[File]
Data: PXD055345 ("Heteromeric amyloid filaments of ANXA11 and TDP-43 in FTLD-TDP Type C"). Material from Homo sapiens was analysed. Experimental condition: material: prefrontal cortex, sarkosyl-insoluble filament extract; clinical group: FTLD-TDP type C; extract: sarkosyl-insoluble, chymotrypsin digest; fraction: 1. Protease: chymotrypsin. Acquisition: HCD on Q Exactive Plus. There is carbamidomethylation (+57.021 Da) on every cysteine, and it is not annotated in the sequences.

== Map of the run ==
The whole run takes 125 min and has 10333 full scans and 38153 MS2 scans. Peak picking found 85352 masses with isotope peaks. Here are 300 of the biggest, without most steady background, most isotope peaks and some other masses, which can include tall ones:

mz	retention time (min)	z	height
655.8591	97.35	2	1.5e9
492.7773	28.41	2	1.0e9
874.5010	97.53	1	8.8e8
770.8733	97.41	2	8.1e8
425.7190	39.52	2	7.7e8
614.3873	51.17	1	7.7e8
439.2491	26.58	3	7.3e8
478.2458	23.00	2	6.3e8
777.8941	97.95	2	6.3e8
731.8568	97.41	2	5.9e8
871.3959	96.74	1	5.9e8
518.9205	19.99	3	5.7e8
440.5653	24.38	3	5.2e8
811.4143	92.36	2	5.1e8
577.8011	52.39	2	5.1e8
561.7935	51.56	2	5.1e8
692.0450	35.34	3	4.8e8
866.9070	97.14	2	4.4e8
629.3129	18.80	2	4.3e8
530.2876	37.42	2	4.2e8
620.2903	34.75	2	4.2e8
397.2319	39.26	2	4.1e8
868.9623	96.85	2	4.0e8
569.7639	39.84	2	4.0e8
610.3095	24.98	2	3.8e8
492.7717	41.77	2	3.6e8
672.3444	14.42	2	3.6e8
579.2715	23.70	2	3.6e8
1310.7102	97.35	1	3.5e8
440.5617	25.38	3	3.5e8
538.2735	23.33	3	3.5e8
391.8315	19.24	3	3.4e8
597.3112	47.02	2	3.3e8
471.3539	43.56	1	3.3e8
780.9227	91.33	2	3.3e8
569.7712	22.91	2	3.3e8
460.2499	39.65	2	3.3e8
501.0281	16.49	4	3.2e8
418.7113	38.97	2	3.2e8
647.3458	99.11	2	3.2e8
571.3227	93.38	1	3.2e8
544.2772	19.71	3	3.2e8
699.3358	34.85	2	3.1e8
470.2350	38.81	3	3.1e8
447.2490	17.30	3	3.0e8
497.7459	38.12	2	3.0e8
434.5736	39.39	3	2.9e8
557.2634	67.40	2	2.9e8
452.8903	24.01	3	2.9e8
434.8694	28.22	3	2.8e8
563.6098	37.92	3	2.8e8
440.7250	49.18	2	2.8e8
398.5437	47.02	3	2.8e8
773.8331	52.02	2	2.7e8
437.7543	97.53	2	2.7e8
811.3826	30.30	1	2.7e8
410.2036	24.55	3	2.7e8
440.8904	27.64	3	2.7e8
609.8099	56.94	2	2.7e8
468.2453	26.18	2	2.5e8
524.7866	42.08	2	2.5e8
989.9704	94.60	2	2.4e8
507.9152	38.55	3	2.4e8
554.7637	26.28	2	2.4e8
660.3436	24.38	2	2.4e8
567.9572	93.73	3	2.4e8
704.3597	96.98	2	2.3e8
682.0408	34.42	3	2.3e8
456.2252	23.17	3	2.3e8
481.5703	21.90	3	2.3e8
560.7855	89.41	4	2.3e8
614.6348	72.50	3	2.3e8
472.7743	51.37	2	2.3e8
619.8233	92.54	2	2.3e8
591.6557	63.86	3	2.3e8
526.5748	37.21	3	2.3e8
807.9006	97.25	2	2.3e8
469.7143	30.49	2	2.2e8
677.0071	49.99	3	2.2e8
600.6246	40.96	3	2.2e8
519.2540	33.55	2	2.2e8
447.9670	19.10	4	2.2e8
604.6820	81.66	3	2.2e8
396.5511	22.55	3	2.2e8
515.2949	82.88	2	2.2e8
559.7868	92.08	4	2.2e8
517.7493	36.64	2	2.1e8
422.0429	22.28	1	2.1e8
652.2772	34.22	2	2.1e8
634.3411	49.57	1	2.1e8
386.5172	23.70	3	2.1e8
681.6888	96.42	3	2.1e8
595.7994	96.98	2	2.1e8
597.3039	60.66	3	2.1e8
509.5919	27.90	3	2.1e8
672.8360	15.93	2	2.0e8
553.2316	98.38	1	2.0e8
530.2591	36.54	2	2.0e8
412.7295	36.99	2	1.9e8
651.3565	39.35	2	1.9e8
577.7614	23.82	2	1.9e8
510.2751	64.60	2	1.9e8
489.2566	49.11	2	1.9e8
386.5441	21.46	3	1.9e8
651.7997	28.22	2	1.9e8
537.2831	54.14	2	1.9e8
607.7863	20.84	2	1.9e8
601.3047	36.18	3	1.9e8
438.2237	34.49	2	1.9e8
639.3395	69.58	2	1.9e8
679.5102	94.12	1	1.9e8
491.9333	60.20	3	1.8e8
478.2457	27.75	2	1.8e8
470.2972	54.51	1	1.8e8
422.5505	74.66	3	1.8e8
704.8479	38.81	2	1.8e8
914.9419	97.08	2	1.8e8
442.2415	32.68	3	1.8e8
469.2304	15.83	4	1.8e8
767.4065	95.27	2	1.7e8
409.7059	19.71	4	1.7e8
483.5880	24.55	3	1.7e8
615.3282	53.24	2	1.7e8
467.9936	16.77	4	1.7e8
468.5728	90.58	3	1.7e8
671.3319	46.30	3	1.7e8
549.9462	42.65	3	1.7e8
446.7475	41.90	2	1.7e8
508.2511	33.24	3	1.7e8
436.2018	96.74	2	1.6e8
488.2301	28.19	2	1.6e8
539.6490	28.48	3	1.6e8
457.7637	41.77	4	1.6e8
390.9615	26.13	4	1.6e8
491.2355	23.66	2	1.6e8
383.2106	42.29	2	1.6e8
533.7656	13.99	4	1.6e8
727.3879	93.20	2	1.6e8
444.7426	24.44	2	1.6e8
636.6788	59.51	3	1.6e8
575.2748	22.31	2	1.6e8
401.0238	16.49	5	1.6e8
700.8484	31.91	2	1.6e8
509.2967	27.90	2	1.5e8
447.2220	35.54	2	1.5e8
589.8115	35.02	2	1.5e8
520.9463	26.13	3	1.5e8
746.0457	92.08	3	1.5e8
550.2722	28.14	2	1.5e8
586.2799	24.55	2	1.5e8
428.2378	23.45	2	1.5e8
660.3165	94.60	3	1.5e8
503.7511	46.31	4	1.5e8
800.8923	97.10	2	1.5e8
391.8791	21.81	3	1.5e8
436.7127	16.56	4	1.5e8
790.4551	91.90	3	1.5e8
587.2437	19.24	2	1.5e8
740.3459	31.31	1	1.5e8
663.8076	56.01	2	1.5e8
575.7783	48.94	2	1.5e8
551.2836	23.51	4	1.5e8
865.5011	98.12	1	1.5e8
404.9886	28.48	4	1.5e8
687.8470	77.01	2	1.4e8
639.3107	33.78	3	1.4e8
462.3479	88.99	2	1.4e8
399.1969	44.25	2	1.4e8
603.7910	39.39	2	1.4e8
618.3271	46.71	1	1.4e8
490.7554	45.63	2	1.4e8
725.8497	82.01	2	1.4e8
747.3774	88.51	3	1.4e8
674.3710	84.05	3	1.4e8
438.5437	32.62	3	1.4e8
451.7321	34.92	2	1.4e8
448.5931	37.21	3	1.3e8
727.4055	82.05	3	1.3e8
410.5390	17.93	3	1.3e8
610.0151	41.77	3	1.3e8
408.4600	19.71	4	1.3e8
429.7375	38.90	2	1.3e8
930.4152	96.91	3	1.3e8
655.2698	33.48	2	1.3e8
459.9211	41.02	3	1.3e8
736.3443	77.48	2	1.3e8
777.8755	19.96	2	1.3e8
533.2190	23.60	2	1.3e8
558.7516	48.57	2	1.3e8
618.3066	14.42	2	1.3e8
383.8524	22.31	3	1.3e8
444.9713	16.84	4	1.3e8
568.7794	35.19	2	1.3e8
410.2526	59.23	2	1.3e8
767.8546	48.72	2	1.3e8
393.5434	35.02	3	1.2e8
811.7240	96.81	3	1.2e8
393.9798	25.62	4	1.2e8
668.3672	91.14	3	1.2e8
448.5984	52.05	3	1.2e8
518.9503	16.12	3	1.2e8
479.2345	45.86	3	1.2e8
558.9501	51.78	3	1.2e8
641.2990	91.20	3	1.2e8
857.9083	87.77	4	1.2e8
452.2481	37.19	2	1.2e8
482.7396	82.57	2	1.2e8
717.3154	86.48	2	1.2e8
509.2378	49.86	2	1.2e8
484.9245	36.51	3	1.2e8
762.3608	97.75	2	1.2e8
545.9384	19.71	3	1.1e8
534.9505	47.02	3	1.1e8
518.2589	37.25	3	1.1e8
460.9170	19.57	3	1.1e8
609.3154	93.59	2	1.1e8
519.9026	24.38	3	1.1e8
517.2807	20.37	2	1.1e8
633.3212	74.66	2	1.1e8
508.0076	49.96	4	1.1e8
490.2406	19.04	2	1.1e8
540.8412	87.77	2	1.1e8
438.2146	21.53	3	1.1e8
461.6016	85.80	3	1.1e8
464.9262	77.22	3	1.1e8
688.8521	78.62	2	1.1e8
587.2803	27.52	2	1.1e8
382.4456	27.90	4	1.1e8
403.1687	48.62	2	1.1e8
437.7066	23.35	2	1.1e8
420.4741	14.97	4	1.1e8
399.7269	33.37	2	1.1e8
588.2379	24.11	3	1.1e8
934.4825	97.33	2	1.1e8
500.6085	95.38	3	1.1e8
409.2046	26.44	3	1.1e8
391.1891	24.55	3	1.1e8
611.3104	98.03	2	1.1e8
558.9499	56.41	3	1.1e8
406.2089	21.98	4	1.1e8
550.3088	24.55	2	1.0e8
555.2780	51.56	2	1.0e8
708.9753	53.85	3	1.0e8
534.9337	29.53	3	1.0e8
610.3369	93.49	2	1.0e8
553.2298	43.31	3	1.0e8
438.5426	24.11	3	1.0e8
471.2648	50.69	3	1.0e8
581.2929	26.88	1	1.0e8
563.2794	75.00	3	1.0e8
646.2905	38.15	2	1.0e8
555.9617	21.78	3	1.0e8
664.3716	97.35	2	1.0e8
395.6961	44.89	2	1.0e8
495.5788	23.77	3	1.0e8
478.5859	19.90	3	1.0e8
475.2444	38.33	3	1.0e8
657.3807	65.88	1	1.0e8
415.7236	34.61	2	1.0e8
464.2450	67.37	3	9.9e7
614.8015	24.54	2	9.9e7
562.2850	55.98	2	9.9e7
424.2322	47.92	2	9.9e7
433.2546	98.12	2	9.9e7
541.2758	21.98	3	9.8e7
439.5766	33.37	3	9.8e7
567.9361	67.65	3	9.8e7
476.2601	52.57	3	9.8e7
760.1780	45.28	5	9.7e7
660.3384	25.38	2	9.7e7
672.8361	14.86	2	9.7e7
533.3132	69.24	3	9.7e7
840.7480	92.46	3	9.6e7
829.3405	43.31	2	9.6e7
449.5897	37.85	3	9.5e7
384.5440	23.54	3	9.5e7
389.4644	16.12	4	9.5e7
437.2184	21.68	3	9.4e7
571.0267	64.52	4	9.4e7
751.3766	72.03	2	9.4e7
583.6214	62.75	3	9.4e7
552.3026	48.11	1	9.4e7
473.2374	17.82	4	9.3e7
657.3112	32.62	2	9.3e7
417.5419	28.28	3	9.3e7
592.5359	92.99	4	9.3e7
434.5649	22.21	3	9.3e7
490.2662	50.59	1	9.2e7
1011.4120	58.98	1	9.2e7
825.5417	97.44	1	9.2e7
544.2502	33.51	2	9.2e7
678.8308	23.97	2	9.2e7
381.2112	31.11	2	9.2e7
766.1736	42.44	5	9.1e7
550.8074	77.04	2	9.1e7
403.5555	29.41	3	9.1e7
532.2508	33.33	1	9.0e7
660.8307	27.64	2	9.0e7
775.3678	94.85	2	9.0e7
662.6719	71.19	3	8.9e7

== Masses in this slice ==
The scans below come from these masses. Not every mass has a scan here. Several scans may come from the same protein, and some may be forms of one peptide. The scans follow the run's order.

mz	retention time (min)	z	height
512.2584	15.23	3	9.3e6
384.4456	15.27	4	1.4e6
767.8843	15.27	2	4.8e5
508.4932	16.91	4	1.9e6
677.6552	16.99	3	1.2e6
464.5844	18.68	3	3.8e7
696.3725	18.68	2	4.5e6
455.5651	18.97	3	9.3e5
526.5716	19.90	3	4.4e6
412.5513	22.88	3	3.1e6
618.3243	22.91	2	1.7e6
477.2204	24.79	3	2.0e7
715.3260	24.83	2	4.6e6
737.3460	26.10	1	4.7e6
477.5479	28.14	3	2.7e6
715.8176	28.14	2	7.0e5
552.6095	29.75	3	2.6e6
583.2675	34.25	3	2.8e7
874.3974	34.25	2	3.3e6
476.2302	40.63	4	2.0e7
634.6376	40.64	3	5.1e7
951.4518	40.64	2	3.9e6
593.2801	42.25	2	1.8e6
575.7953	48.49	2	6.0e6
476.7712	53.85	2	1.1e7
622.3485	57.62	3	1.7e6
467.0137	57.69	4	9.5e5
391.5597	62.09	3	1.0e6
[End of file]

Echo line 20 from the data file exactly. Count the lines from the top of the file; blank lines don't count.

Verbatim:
561.7935	51.56	2	5.1e8